This bulgogi rice bowl is an easy one-dish meal! The recipe adds extra veggies and sauce to make it a well balanced one-dish meal.
What is deopbap?
Literally meaning “covered rice,” deopbap (덮밥) basically is a bowl of rice topped with some sort of topping. It’s a casual one-dish meal that can be prepared with any dishes or ingredients that are enjoyed with rice. The full name of the dish is determined based on the main topping, such as ojingeo (squid) doepbap, dubu (tofu) deopbap, jeyuk (spicy pork) deopbap, etc.
As is the case in many other Asian cuisines, there are many types of rice bowls in Korea. Bibimbap is similar in concept, i.e., toppings on a bowl of rice, but it gets the name from the way it’s eaten – mixing everything with a sauce.
While there are exceptions, doepbap generally is a rice bowl type where a little bit of saucy toppings is eaten with a spoonful of rice without being completely mixed like bibimbap.
Bulgogi deopbap is a common deopbap dish in Korea. This recipe has a full bulgogi recipe, but you can easily make this with leftover bulgogi simply by adding more vegetables and sauce for a well balanced one-dish meal.
How to make a bulgogi rice bowl
When you cook bulgogi, it will naturally release some delicious sauce. Try not to cook it off by lowering the heat.
I add a little bit more sauce when cooking the marinated meat, depending on how much sauce you want mixed in your rice. Anchovy broth or dasima broth is great for that extra sauce, but you can simply use water if you like. Make sure to season the broth/water not to dilute the seasoning of the meat.
When the rice absorbs that slightly sweet and savory sauce from the bulgogi, it’s incredibly tasty!
You can add some of your favorite vegetables while cooking bulgogi and make it a perfectly balanced meal. I added mushrooms and carrots in the recipe. Bok choy is another favorite of mine. Green cabbage, chili peppers, broccoli, bell peppers are all good options as well.
Bulgogi Deopbap (Bulgogi Rice Bowl)Main
- 1 pound thinly sliced beef (rib eye, top sirloin, chuck tender, etc.) Note 1
- 2 scallions cut into 2-inch pieces
- 1/2 small onion thinly sliced
- 4 servings of cooked rice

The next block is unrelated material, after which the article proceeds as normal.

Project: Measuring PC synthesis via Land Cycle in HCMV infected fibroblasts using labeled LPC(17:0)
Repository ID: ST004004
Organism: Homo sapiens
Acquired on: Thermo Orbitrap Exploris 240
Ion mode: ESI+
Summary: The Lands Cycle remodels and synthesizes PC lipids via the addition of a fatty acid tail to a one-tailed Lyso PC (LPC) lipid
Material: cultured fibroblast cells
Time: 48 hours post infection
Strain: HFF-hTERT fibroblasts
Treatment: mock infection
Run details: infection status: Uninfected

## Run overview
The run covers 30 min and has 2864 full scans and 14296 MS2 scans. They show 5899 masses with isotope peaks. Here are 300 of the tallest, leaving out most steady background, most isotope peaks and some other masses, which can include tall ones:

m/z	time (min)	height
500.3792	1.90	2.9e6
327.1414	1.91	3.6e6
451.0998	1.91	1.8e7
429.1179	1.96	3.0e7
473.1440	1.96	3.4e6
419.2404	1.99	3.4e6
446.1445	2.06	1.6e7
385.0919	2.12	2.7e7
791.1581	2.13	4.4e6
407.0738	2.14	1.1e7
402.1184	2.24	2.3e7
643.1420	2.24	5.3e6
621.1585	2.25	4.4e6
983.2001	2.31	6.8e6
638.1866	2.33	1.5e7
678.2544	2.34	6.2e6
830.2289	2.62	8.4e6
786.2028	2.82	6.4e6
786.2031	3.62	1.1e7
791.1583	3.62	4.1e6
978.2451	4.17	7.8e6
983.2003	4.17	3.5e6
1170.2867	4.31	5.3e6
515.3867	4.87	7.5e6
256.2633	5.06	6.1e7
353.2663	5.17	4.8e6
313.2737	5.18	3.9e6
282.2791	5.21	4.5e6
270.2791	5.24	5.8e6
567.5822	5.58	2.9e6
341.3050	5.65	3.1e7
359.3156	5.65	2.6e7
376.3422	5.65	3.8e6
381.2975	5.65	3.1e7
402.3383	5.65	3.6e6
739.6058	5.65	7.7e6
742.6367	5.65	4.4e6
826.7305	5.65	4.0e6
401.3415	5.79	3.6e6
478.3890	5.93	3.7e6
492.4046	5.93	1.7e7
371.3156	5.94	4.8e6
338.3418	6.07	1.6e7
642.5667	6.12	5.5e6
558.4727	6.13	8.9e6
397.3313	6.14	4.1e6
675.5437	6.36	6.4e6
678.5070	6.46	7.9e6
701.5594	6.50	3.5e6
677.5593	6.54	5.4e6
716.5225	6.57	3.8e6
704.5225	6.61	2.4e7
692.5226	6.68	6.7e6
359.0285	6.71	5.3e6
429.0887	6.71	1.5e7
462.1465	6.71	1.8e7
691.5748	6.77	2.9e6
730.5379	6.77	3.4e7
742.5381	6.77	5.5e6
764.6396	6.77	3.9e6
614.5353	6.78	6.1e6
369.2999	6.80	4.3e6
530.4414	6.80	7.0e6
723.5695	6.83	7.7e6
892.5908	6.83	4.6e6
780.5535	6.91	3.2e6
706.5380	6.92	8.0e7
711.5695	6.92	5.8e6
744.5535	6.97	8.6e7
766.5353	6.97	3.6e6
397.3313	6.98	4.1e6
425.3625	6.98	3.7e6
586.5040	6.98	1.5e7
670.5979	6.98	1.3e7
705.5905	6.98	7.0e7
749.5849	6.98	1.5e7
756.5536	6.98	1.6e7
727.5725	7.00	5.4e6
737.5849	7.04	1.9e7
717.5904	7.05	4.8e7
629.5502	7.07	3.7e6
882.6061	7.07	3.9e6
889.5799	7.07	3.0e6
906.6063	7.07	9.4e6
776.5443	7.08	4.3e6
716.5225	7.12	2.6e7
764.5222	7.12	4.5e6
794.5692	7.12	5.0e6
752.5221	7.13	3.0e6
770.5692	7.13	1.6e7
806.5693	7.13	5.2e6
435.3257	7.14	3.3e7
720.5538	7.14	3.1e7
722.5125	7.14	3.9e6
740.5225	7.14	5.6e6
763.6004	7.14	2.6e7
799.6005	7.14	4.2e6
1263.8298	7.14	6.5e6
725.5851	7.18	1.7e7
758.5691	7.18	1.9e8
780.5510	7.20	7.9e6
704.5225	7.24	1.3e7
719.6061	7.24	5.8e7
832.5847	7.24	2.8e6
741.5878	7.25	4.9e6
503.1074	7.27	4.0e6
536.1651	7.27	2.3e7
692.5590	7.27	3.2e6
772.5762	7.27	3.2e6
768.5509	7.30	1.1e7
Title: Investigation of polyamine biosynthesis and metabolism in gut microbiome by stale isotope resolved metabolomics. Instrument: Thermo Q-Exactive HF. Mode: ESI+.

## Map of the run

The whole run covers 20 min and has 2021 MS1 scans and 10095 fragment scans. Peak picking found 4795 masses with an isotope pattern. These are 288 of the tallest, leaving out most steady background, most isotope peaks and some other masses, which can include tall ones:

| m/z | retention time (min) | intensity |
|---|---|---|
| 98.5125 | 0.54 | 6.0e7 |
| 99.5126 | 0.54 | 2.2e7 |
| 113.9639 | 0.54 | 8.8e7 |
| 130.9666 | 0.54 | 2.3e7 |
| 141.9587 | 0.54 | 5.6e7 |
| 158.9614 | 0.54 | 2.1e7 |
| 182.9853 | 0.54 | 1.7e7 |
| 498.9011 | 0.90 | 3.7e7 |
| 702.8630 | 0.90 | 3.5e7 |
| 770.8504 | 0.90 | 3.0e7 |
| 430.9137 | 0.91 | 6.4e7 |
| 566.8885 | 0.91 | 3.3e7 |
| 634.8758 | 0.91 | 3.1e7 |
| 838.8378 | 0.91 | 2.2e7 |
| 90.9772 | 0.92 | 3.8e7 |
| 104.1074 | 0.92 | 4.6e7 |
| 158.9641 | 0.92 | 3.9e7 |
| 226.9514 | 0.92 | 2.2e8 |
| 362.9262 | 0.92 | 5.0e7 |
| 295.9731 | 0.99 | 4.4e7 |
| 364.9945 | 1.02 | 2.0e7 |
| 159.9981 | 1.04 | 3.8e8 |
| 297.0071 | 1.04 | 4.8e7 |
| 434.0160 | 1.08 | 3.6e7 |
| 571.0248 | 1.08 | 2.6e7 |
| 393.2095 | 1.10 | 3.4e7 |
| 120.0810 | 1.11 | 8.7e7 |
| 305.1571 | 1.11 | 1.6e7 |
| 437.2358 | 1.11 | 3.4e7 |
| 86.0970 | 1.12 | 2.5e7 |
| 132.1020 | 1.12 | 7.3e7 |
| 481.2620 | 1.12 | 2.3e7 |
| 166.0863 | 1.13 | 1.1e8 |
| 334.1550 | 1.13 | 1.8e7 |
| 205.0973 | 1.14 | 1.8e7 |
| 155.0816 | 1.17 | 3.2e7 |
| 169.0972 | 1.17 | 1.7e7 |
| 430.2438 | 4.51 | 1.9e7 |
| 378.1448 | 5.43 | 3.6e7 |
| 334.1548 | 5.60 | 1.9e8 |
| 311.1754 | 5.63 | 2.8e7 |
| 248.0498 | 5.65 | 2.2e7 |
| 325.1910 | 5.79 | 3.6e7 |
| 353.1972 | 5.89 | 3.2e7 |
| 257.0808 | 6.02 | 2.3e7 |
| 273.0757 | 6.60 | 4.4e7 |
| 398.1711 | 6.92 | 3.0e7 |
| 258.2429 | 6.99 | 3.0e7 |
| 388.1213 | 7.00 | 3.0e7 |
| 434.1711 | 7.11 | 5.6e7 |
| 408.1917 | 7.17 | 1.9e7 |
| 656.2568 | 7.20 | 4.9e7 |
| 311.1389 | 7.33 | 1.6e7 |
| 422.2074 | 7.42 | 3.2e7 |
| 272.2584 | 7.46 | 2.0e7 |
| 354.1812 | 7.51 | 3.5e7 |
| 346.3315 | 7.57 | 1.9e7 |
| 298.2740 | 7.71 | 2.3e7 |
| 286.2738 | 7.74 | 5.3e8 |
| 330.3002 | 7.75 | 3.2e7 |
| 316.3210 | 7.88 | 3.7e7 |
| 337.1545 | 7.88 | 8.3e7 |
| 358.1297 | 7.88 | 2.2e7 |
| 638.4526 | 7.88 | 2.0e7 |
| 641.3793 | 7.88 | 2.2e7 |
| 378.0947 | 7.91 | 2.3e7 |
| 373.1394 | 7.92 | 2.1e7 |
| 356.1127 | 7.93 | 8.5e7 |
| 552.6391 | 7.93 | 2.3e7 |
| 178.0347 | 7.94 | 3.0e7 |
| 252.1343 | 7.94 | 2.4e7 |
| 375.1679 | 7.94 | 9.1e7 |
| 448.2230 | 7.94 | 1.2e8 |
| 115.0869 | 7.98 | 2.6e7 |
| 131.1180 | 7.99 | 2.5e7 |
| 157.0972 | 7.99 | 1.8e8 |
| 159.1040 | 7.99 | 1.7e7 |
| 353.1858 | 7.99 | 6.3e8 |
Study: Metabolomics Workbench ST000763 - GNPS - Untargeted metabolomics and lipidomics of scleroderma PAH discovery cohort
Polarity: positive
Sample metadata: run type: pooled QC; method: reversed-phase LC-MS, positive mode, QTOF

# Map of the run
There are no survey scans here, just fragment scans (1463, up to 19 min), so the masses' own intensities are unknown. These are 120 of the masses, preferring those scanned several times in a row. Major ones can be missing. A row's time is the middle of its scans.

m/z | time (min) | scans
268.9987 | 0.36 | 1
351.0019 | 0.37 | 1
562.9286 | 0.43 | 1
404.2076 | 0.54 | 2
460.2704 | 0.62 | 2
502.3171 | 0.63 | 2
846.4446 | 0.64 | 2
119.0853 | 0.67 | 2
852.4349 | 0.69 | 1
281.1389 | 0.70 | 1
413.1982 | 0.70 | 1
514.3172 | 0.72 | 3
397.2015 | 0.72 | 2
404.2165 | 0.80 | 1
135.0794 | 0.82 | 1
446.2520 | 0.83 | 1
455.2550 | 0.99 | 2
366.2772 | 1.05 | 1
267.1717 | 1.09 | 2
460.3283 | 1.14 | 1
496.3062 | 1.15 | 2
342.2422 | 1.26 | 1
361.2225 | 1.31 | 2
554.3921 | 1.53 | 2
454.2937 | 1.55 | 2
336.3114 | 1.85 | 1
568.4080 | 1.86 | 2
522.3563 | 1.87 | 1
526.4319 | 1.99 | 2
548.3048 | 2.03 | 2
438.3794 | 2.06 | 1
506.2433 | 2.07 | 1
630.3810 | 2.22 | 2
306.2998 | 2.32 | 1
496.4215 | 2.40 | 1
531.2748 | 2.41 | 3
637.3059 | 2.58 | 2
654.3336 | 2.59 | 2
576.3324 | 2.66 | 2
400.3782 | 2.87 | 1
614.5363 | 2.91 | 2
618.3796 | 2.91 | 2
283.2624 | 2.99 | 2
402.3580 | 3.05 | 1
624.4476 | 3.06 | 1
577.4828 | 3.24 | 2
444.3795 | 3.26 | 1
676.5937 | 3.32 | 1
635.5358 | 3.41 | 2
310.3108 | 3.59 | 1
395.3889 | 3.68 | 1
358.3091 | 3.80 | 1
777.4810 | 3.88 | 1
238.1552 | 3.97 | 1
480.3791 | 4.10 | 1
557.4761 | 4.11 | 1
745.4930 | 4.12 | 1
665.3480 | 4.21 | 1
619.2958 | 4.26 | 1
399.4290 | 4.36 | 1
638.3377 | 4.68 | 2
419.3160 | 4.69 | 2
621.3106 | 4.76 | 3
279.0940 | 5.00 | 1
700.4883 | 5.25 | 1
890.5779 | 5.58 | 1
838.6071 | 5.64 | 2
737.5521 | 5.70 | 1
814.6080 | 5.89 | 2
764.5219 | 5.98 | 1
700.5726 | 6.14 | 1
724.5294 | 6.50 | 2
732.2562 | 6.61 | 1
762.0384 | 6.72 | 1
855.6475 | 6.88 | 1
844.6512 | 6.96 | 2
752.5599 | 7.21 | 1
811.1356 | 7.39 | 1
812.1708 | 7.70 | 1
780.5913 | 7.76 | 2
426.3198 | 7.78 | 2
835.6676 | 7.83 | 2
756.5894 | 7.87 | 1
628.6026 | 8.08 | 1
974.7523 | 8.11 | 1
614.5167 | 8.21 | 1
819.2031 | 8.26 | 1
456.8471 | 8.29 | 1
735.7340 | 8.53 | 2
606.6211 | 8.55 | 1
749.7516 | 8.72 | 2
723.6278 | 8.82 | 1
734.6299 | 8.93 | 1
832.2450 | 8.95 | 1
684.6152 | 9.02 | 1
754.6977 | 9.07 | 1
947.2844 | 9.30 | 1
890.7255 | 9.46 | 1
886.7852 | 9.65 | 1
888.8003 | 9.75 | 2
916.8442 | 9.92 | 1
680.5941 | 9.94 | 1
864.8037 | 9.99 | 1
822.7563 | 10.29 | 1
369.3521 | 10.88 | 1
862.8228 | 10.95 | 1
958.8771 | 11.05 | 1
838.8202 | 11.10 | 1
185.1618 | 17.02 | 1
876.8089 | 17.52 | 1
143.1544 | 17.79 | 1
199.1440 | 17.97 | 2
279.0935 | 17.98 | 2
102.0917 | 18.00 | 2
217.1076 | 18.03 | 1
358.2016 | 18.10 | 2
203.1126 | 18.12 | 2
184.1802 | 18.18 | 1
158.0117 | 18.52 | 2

- 3 tablespoons soy sauce
- 2 tablespoons water
- 2 tablespoons sugar (or replace 1 TB with honey)
- 1 tablespoon rice wine (mirin or mirim) or mirin
- 1 tablespoon minced garlic
- 1 tablespoon sesame oil
- 1 teaspoon sesame seeds
- 2 tablespoons grated Asian pear (you can use more) optional
- ⅛ teaspoon pepper
- 1/2 cup
water (or anchovy, dasima, or vegetable broth) Note 2
- 1 teaspoon soy sauce
- 1 teaspoon sugar (omit for less sweet dish)
Vegetables (Note 3)
- 4 ounces mushrooms (white, crimini, or shiitaki, oyster, etc.), thinly sliced
- 1 small carrot, thinly sliced
- Mix all the marinade ingredients in a large bowl.
- If using packaged pre-sliced meat, separate the slices. Add the meat, onion, and scallions to the marinade. Toss gently, with hands, to mix everything well. Marinate for 30 minutes to an hour in the fridge.
- Heat a skillet over medium high heat. Add the meat along with any remaining marinade. Cook the meat for about a minute. Try not to cook off the sauce by lowering the heat if needed. Then, add the vegetables and the sauce. Stir-fry for an additional 2 - 3 minutes until the meat and vegetables are cooked. Serve over rice.
- Pre-sliced bulgogi meat is sold at Korean markets. Pay a little more to get good quality meat. If cutting the beef at home, partially freeze for about an hour to firm it up for easier slicing. Cut across the grain into about ⅛ - inch thick slices.
- Recipes: anchovy broth or dasima or vegetable broth.
- Bok choy, green cabbage, chili peppers, broccoli, and bell peppers are all good options as well.
This recipe was originally posted in December 2011. I’ve updated it here with more information, new photos, and minor changes to the recipe.